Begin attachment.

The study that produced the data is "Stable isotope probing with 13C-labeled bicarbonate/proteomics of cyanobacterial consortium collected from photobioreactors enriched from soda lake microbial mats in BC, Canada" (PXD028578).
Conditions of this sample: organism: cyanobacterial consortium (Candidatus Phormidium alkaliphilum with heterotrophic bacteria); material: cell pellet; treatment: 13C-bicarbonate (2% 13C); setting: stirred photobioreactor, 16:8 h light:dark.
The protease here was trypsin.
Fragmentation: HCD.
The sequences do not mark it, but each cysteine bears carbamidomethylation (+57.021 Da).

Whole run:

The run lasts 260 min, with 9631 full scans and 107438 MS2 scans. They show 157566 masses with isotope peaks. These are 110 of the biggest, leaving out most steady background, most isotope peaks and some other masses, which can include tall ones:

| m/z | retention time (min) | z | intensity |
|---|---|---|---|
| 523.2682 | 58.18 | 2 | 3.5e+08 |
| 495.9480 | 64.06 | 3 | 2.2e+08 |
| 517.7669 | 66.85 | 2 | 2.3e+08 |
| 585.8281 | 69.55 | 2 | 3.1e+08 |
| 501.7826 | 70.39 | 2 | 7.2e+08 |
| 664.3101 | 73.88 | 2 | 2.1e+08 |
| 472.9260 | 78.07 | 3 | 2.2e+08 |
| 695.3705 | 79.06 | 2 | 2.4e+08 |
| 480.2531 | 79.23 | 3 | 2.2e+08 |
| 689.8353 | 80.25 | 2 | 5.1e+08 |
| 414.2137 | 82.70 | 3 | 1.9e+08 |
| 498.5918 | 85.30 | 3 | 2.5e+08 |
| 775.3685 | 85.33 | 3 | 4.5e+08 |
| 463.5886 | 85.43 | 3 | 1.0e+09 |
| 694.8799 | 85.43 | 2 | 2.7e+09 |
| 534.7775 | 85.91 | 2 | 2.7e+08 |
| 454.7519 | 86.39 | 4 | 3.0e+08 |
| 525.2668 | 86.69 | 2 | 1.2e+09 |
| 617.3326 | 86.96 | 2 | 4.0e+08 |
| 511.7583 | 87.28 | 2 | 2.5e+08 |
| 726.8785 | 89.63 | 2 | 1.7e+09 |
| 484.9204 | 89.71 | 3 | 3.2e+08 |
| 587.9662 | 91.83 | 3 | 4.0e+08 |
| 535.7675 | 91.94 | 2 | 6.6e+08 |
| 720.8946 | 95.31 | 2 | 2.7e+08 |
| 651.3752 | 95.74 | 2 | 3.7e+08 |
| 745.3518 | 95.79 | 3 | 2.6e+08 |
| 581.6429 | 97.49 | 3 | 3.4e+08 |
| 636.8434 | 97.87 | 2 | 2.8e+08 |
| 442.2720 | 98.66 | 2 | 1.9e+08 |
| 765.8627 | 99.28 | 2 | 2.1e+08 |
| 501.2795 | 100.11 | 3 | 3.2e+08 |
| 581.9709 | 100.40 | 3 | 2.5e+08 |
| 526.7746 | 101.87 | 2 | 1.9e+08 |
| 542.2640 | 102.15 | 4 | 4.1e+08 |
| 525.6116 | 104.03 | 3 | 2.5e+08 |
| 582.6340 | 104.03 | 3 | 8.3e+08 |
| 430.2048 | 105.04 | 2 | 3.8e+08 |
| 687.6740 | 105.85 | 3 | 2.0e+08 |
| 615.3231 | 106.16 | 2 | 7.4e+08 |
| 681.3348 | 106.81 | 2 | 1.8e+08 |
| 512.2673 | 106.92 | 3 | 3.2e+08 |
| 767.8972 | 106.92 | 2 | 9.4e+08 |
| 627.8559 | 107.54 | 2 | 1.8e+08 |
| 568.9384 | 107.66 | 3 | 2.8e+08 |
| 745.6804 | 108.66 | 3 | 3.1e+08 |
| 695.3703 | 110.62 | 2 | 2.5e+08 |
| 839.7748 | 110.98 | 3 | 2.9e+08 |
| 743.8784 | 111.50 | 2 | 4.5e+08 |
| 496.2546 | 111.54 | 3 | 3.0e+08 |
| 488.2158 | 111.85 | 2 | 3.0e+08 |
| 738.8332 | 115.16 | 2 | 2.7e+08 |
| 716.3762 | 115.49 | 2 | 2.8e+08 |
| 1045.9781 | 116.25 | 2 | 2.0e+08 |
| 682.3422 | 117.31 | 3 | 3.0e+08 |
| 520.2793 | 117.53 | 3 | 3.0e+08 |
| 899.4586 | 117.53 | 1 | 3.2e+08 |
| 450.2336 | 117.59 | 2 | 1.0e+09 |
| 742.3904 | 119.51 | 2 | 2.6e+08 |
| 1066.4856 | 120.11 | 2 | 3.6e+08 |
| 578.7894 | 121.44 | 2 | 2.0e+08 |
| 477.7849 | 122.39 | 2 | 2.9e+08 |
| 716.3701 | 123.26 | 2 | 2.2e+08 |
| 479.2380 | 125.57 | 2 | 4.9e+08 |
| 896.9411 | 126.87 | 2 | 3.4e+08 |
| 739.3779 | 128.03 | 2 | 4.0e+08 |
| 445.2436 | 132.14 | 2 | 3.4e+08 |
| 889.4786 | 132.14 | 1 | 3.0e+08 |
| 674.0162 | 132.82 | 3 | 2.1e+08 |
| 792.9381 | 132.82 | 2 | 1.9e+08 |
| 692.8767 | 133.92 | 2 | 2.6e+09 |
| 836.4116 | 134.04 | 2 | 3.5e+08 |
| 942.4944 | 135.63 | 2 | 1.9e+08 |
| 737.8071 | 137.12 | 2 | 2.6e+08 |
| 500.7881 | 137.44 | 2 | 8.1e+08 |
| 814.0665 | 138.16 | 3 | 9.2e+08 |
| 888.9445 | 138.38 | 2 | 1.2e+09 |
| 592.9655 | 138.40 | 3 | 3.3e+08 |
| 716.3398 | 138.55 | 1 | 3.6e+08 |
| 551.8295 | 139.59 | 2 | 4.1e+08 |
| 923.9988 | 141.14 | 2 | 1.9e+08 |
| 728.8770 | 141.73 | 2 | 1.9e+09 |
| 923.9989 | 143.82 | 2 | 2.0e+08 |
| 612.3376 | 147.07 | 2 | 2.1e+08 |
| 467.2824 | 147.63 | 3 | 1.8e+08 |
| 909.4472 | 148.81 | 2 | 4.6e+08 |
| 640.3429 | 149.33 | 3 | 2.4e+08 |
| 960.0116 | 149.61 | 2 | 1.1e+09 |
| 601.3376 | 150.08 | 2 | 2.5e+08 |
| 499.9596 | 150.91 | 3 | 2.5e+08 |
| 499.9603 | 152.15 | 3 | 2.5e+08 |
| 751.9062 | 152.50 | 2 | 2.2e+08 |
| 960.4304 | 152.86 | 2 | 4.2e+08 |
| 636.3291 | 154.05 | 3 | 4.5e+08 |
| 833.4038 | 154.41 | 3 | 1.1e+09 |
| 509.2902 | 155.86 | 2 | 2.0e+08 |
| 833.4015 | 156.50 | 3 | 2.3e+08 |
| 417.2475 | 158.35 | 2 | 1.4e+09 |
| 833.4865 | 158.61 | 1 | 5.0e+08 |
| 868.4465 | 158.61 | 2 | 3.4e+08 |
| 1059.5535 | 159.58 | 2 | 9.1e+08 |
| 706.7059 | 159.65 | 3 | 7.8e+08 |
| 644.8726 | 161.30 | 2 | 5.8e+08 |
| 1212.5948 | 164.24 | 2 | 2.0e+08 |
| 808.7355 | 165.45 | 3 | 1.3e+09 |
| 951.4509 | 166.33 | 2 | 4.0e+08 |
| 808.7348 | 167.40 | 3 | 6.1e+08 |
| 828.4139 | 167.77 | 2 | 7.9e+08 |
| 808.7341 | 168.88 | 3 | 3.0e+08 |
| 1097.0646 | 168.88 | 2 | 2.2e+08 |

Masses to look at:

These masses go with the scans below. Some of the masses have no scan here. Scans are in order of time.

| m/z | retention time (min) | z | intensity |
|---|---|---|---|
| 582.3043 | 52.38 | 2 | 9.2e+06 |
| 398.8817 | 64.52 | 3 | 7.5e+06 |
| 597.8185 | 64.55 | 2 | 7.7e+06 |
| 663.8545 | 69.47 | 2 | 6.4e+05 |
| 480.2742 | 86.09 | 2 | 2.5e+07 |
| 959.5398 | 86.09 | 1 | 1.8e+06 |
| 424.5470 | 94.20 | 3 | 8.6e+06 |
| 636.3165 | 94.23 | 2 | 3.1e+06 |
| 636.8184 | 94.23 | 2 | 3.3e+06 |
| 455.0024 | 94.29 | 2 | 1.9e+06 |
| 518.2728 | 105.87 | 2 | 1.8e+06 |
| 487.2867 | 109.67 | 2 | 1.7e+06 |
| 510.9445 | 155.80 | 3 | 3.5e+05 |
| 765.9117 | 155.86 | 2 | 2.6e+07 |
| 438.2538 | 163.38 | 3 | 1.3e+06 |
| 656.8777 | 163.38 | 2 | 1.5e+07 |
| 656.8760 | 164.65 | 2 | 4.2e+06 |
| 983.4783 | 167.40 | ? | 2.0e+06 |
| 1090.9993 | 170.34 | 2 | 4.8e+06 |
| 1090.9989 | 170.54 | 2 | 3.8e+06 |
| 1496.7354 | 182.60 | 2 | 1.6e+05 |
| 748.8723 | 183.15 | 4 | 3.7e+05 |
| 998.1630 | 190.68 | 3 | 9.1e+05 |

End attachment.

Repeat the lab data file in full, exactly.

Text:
The study that produced the data is "Stable isotope probing with 13C-labeled bicarbonate/proteomics of cyanobacterial consortium collected from photobioreactors enriched from soda lake microbial mats in BC, Canada" (PXD028578).
Conditions of this sample: organism: cyanobacterial consortium (Candidatus Phormidium alkaliphilum with heterotrophic bacteria); material: cell pellet; treatment: 13C-bicarbonate (2% 13C); setting: stirred photobioreactor, 16:8 h light:dark.
The protease here was trypsin.
Fragmentation: HCD.
The sequences do not mark it, but each cysteine bears carbamidomethylation (+57.021 Da).

Whole run:

The run lasts 260 min, with 9631 full scans and 107438 MS2 scans. They show 157566 masses with isotope peaks. These are 110 of the biggest, leaving out most steady background, most isotope peaks and some other masses, which can include tall ones:

| m/z | retention time (min) | z | intensity |
|---|---|---|---|
| 523.2682 | 58.18 | 2 | 3.5e+08 |
| 495.9480 | 64.06 | 3 | 2.2e+08 |
| 517.7669 | 66.85 | 2 | 2.3e+08 |
| 585.8281 | 69.55 | 2 | 3.1e+08 |
| 501.7826 | 70.39 | 2 | 7.2e+08 |
| 664.3101 | 73.88 | 2 | 2.1e+08 |
| 472.9260 | 78.07 | 3 | 2.2e+08 |
| 695.3705 | 79.06 | 2 | 2.4e+08 |
| 480.2531 | 79.23 | 3 | 2.2e+08 |
| 689.8353 | 80.25 | 2 | 5.1e+08 |
| 414.2137 | 82.70 | 3 | 1.9e+08 |
| 498.5918 | 85.30 | 3 | 2.5e+08 |
| 775.3685 | 85.33 | 3 | 4.5e+08 |
| 463.5886 | 85.43 | 3 | 1.0e+09 |
| 694.8799 | 85.43 | 2 | 2.7e+09 |
| 534.7775 | 85.91 | 2 | 2.7e+08 |
| 454.7519 | 86.39 | 4 | 3.0e+08 |
| 525.2668 | 86.69 | 2 | 1.2e+09 |
| 617.3326 | 86.96 | 2 | 4.0e+08 |
| 511.7583 | 87.28 | 2 | 2.5e+08 |
| 726.8785 | 89.63 | 2 | 1.7e+09 |
| 484.9204 | 89.71 | 3 | 3.2e+08 |
| 587.9662 | 91.83 | 3 | 4.0e+08 |
| 535.7675 | 91.94 | 2 | 6.6e+08 |
| 720.8946 | 95.31 | 2 | 2.7e+08 |
| 651.3752 | 95.74 | 2 | 3.7e+08 |
| 745.3518 | 95.79 | 3 | 2.6e+08 |
| 581.6429 | 97.49 | 3 | 3.4e+08 |
| 636.8434 | 97.87 | 2 | 2.8e+08 |
| 442.2720 | 98.66 | 2 | 1.9e+08 |
| 765.8627 | 99.28 | 2 | 2.1e+08 |
| 501.2795 | 100.11 | 3 | 3.2e+08 |
| 581.9709 | 100.40 | 3 | 2.5e+08 |
| 526.7746 | 101.87 | 2 | 1.9e+08 |
| 542.2640 | 102.15 | 4 | 4.1e+08 |
| 525.6116 | 104.03 | 3 | 2.5e+08 |
| 582.6340 | 104.03 | 3 | 8.3e+08 |
| 430.2048 | 105.04 | 2 | 3.8e+08 |
| 687.6740 | 105.85 | 3 | 2.0e+08 |
| 615.3231 | 106.16 | 2 | 7.4e+08 |
| 681.3348 | 106.81 | 2 | 1.8e+08 |
| 512.2673 | 106.92 | 3 | 3.2e+08 |
| 767.8972 | 106.92 | 2 | 9.4e+08 |
| 627.8559 | 107.54 | 2 | 1.8e+08 |
| 568.9384 | 107.66 | 3 | 2.8e+08 |
| 745.6804 | 108.66 | 3 | 3.1e+08 |
| 695.3703 | 110.62 | 2 | 2.5e+08 |
| 839.7748 | 110.98 | 3 | 2.9e+08 |
| 743.8784 | 111.50 | 2 | 4.5e+08 |
| 496.2546 | 111.54 | 3 | 3.0e+08 |
| 488.2158 | 111.85 | 2 | 3.0e+08 |
| 738.8332 | 115.16 | 2 | 2.7e+08 |
| 716.3762 | 115.49 | 2 | 2.8e+08 |
| 1045.9781 | 116.25 | 2 | 2.0e+08 |
| 682.3422 | 117.31 | 3 | 3.0e+08 |
| 520.2793 | 117.53 | 3 | 3.0e+08 |
| 899.4586 | 117.53 | 1 | 3.2e+08 |
| 450.2336 | 117.59 | 2 | 1.0e+09 |
| 742.3904 | 119.51 | 2 | 2.6e+08 |
| 1066.4856 | 120.11 | 2 | 3.6e+08 |
| 578.7894 | 121.44 | 2 | 2.0e+08 |
| 477.7849 | 122.39 | 2 | 2.9e+08 |
| 716.3701 | 123.26 | 2 | 2.2e+08 |
| 479.2380 | 125.57 | 2 | 4.9e+08 |
| 896.9411 | 126.87 | 2 | 3.4e+08 |
| 739.3779 | 128.03 | 2 | 4.0e+08 |
| 445.2436 | 132.14 | 2 | 3.4e+08 |
| 889.4786 | 132.14 | 1 | 3.0e+08 |
| 674.0162 | 132.82 | 3 | 2.1e+08 |
| 792.9381 | 132.82 | 2 | 1.9e+08 |
| 692.8767 | 133.92 | 2 | 2.6e+09 |
| 836.4116 | 134.04 | 2 | 3.5e+08 |
| 942.4944 | 135.63 | 2 | 1.9e+08 |
| 737.8071 | 137.12 | 2 | 2.6e+08 |
| 500.7881 | 137.44 | 2 | 8.1e+08 |
| 814.0665 | 138.16 | 3 | 9.2e+08 |
| 888.9445 | 138.38 | 2 | 1.2e+09 |
| 592.9655 | 138.40 | 3 | 3.3e+08 |
| 716.3398 | 138.55 | 1 | 3.6e+08 |
| 551.8295 | 139.59 | 2 | 4.1e+08 |
| 923.9988 | 141.14 | 2 | 1.9e+08 |
| 728.8770 | 141.73 | 2 | 1.9e+09 |
| 923.9989 | 143.82 | 2 | 2.0e+08 |
| 612.3376 | 147.07 | 2 | 2.1e+08 |
| 467.2824 | 147.63 | 3 | 1.8e+08 |
| 909.4472 | 148.81 | 2 | 4.6e+08 |
| 640.3429 | 149.33 | 3 | 2.4e+08 |
| 960.0116 | 149.61 | 2 | 1.1e+09 |
| 601.3376 | 150.08 | 2 | 2.5e+08 |
| 499.9596 | 150.91 | 3 | 2.5e+08 |
| 499.9603 | 152.15 | 3 | 2.5e+08 |
| 751.9062 | 152.50 | 2 | 2.2e+08 |
| 960.4304 | 152.86 | 2 | 4.2e+08 |
| 636.3291 | 154.05 | 3 | 4.5e+08 |
| 833.4038 | 154.41 | 3 | 1.1e+09 |
| 509.2902 | 155.86 | 2 | 2.0e+08 |
| 833.4015 | 156.50 | 3 | 2.3e+08 |
| 417.2475 | 158.35 | 2 | 1.4e+09 |
| 833.4865 | 158.61 | 1 | 5.0e+08 |
| 868.4465 | 158.61 | 2 | 3.4e+08 |
| 1059.5535 | 159.58 | 2 | 9.1e+08 |
| 706.7059 | 159.65 | 3 | 7.8e+08 |
| 644.8726 | 161.30 | 2 | 5.8e+08 |
| 1212.5948 | 164.24 | 2 | 2.0e+08 |
| 808.7355 | 165.45 | 3 | 1.3e+09 |
| 951.4509 | 166.33 | 2 | 4.0e+08 |
| 808.7348 | 167.40 | 3 | 6.1e+08 |
| 828.4139 | 167.77 | 2 | 7.9e+08 |
| 808.7341 | 168.88 | 3 | 3.0e+08 |
| 1097.0646 | 168.88 | 2 | 2.2e+08 |

Masses to look at:

These masses go with the scans below. Some of the masses have no scan here. Scans are in order of time.

| m/z | retention time (min) | z | intensity |
|---|---|---|---|
| 582.3043 | 52.38 | 2 | 9.2e+06 |
| 398.8817 | 64.52 | 3 | 7.5e+06 |
| 597.8185 | 64.55 | 2 | 7.7e+06 |
| 663.8545 | 69.47 | 2 | 6.4e+05 |
| 480.2742 | 86.09 | 2 | 2.5e+07 |
| 959.5398 | 86.09 | 1 | 1.8e+06 |
| 424.5470 | 94.20 | 3 | 8.6e+06 |
| 636.3165 | 94.23 | 2 | 3.1e+06 |
| 636.8184 | 94.23 | 2 | 3.3e+06 |
| 455.0024 | 94.29 | 2 | 1.9e+06 |
| 518.2728 | 105.87 | 2 | 1.8e+06 |
| 487.2867 | 109.67 | 2 | 1.7e+06 |
| 510.9445 | 155.80 | 3 | 3.5e+05 |
| 765.9117 | 155.86 | 2 | 2.6e+07 |
| 438.2538 | 163.38 | 3 | 1.3e+06 |
| 656.8777 | 163.38 | 2 | 1.5e+07 |
| 656.8760 | 164.65 | 2 | 4.2e+06 |
| 983.4783 | 167.40 | ? | 2.0e+06 |
| 1090.9993 | 170.34 | 2 | 4.8e+06 |
| 1090.9989 | 170.54 | 2 | 3.8e+06 |
| 1496.7354 | 182.60 | 2 | 1.6e+05 |
| 748.8723 | 183.15 | 4 | 3.7e+05 |
| 998.1630 | 190.68 | 3 | 9.1e+05 |